Scientists have discovered a genetic deficiency in males that could prompt the development of the most common type of liver cancer – hepatocellular carcinoma – and type 2 diabetes. This is according to a study published in the journal Cancer Cell.
Researchers from Michigan State University, led by Hua Xiao of the College of Human Medicine at the university, say their findings could lead to new therapeutic interventions for both conditions.
Type 2 diabetes is commonly known to be a risk factor for liver cancer. According to the American Cancer Society, this increased risk is more common in people who have other underlying factors, such as chronic viral hepatitis or heavy alcohol use.
Hepatocellular carcinoma (HCC) is also two to four times more prevalent in men than in women.
In a mouse study, the investigators discovered that a gene called NCOA5 – found in both men and women – triggered the production of cells that lead to the development of HCC when deficient in 94% of male mice.
Furthermore, prior to the mice developing the cancer, the researchers discovered occurrences of glucose intolerance in 100% of the mice – a condition that indicates increased risk for type 2 diabetes in humans.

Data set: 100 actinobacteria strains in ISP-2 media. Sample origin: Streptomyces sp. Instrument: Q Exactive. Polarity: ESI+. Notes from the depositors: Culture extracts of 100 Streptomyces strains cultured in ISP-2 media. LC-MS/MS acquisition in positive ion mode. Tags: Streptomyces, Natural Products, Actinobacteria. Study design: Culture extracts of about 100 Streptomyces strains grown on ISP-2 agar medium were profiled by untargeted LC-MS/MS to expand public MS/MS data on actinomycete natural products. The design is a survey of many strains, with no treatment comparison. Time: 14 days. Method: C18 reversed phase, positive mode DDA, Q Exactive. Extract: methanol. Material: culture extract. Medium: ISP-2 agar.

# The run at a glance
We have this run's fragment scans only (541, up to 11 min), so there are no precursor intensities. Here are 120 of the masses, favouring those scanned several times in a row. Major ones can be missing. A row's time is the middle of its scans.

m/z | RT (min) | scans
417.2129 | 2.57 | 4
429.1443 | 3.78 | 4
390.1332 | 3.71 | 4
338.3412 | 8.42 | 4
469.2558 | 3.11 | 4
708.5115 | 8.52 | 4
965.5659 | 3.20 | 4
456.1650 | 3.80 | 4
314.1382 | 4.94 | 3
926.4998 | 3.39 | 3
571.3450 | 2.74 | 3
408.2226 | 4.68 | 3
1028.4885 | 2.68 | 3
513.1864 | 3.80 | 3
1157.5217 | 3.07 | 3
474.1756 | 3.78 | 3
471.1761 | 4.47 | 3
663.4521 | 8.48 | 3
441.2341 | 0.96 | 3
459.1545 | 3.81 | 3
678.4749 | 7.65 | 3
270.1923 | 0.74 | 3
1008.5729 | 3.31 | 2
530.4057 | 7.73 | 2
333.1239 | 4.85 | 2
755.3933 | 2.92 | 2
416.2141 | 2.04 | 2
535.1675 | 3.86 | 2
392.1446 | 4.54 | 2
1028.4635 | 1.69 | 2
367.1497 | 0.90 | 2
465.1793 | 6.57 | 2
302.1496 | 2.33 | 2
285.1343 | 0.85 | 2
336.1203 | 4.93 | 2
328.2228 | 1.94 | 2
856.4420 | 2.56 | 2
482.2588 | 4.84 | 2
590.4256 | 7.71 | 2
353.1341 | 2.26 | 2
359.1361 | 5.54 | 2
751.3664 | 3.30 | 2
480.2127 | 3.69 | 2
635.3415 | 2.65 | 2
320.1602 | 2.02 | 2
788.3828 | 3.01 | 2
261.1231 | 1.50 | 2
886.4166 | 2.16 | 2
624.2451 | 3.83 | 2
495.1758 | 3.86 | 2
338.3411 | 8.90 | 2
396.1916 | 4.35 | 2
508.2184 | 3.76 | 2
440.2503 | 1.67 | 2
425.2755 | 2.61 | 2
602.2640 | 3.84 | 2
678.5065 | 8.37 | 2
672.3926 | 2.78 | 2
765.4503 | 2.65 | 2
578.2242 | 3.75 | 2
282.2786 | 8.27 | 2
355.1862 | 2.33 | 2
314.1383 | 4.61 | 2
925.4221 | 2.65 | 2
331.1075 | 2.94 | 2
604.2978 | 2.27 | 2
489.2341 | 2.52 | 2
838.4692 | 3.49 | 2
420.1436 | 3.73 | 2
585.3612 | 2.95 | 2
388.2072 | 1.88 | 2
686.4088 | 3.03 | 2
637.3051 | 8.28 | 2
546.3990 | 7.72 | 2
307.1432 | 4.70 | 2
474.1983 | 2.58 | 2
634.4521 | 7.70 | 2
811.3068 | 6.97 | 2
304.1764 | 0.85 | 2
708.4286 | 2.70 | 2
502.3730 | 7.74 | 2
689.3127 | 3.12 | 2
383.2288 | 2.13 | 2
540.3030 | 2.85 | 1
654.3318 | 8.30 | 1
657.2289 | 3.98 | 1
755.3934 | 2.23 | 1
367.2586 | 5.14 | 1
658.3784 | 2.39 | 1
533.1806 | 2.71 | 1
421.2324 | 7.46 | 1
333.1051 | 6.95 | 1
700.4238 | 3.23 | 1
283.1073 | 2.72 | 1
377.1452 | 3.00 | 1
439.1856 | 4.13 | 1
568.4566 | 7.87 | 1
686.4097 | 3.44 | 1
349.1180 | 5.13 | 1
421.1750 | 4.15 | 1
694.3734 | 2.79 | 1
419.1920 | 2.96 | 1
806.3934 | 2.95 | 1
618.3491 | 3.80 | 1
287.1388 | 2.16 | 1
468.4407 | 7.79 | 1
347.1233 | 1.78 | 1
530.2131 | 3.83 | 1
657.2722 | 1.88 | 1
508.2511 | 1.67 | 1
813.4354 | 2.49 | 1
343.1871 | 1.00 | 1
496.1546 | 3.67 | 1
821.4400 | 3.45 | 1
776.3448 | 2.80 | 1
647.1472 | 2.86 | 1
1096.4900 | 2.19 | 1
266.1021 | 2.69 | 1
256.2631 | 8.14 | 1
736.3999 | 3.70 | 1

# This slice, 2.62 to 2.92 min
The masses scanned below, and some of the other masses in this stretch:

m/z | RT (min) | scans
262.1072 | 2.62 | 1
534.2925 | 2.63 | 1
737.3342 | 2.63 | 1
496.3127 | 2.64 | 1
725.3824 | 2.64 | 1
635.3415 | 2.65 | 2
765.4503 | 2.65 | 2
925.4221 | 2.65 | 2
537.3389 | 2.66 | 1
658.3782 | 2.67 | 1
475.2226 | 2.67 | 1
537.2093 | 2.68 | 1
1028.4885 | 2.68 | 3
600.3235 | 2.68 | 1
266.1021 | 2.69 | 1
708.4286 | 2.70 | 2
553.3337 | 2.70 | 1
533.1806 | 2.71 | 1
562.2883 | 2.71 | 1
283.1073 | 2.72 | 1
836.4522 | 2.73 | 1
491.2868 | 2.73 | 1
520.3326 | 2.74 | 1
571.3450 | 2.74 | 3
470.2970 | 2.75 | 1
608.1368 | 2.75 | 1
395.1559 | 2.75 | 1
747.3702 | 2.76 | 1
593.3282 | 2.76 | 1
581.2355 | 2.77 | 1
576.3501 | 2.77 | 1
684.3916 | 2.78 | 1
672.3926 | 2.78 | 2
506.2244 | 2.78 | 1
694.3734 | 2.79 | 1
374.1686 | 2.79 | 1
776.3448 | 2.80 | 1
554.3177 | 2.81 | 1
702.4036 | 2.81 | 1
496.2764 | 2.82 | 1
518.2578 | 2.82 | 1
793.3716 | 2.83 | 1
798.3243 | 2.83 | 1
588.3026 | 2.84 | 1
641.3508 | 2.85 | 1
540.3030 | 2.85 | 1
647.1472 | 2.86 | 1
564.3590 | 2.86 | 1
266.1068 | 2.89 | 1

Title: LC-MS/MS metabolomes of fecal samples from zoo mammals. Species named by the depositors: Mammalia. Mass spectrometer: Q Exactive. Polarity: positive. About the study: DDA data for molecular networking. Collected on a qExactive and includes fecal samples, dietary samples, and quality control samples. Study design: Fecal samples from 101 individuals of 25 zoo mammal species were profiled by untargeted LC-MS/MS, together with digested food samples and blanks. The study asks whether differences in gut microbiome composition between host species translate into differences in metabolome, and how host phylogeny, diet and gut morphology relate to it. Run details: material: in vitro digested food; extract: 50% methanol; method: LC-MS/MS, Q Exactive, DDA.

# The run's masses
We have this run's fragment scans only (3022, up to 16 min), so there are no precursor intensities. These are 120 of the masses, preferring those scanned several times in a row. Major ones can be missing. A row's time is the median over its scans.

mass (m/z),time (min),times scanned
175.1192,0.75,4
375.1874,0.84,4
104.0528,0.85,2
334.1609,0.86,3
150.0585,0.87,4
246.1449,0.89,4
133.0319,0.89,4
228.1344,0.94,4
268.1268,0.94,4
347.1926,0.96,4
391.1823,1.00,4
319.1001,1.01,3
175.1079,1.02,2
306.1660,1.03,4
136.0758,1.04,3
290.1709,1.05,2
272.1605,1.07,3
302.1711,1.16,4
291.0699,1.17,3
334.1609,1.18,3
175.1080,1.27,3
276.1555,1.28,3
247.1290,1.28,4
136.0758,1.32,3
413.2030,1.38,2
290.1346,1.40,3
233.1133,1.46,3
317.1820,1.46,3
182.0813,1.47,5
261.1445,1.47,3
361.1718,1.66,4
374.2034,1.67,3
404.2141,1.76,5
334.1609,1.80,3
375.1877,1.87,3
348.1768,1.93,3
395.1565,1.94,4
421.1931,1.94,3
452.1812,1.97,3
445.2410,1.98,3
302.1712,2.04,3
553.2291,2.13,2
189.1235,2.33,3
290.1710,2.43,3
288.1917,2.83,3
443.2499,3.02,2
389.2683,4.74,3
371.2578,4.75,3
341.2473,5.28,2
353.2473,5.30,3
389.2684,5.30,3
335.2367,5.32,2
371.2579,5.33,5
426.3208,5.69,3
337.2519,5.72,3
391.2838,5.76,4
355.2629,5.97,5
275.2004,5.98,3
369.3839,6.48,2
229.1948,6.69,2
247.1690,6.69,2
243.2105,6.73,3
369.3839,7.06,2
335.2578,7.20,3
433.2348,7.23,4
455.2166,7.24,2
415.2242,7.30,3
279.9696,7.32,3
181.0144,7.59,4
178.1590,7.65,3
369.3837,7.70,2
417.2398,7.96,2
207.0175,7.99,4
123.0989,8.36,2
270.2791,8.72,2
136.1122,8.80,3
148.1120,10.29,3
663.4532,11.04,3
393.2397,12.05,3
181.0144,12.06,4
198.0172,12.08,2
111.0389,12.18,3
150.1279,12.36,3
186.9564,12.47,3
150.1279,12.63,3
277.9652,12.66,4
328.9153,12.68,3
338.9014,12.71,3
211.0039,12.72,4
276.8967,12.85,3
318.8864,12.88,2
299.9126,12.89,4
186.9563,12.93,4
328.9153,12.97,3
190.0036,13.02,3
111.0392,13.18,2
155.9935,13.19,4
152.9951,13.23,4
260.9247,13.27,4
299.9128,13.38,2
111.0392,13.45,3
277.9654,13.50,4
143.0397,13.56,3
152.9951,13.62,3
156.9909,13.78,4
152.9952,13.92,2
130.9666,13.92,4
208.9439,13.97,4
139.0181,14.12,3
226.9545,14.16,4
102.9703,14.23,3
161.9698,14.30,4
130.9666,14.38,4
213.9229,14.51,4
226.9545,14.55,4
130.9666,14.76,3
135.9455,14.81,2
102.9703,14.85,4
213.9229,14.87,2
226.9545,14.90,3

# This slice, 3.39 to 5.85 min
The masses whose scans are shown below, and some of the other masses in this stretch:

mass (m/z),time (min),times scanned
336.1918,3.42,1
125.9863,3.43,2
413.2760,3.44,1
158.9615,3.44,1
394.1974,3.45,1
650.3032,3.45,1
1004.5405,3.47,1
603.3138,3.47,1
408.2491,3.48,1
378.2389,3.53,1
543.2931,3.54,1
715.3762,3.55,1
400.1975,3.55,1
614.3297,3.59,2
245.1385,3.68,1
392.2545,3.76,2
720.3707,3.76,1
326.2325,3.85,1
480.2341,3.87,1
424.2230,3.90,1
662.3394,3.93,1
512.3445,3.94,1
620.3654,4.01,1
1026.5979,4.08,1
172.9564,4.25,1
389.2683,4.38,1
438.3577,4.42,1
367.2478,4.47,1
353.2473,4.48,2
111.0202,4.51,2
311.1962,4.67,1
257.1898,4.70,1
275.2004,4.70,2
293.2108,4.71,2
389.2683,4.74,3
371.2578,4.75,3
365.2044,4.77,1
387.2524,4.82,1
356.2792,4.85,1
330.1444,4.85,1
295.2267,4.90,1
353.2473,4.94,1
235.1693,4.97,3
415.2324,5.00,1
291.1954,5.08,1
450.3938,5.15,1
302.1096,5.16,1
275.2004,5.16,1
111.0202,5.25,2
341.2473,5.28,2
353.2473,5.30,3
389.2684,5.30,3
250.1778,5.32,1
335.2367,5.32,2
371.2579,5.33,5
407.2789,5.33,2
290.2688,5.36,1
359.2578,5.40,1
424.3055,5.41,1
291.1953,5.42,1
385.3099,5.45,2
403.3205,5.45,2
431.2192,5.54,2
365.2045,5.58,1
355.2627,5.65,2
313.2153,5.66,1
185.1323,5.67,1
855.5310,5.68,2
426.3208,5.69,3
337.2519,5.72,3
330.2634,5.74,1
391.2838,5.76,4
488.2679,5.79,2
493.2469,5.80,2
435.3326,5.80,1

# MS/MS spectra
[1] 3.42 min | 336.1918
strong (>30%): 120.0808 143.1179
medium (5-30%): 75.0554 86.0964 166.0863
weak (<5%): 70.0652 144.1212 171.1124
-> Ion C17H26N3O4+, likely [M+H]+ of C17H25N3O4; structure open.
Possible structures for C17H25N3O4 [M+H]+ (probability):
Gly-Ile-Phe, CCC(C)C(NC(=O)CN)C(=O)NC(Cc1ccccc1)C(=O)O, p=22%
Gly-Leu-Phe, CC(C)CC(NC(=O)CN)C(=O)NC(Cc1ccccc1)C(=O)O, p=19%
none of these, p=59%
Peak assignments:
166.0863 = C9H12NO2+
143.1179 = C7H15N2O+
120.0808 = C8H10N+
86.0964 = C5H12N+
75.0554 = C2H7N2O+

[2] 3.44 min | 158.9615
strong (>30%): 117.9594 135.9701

Xiao says their findings provide evidence that males have a genetic susceptibility for HCC and type 2 diabetes.
He explains that the reason for the differences in susceptibility between males and females may be a result of different hormone levels between genders.
“Because estrogen may function through the NCOA5 gene and previously has been found to play somewhat of a protective role against both diseases, the result is a decreased risk in females,” he says. “Since males produce lower amounts of estrogen, this can contribute to their susceptibility.”
The investigators note that the prevalence of diabetes is increasing worldwide. According to the American Diabetes Association, there are 25.8 million people in the US alone with the condition.
They also point out that there are limited treatments for HCC. Options include liver transplantation, surgical resection and ablation techniques for patients with early stages of the disease.
But they note that with further research, their findings could lead to new therapeutic treatments for both conditions.
“At this point, it’s not known if the genetic deficiency can be reversed and needs to be investigated further. But if it can somehow be changed through treatments such as drug therapies, this could substantially increase the chances of men in particular warding off these diseases.”
Medical News Today recently reported on a study suggesting that drinking coffee could reduce the risk of liver cancer by 40%.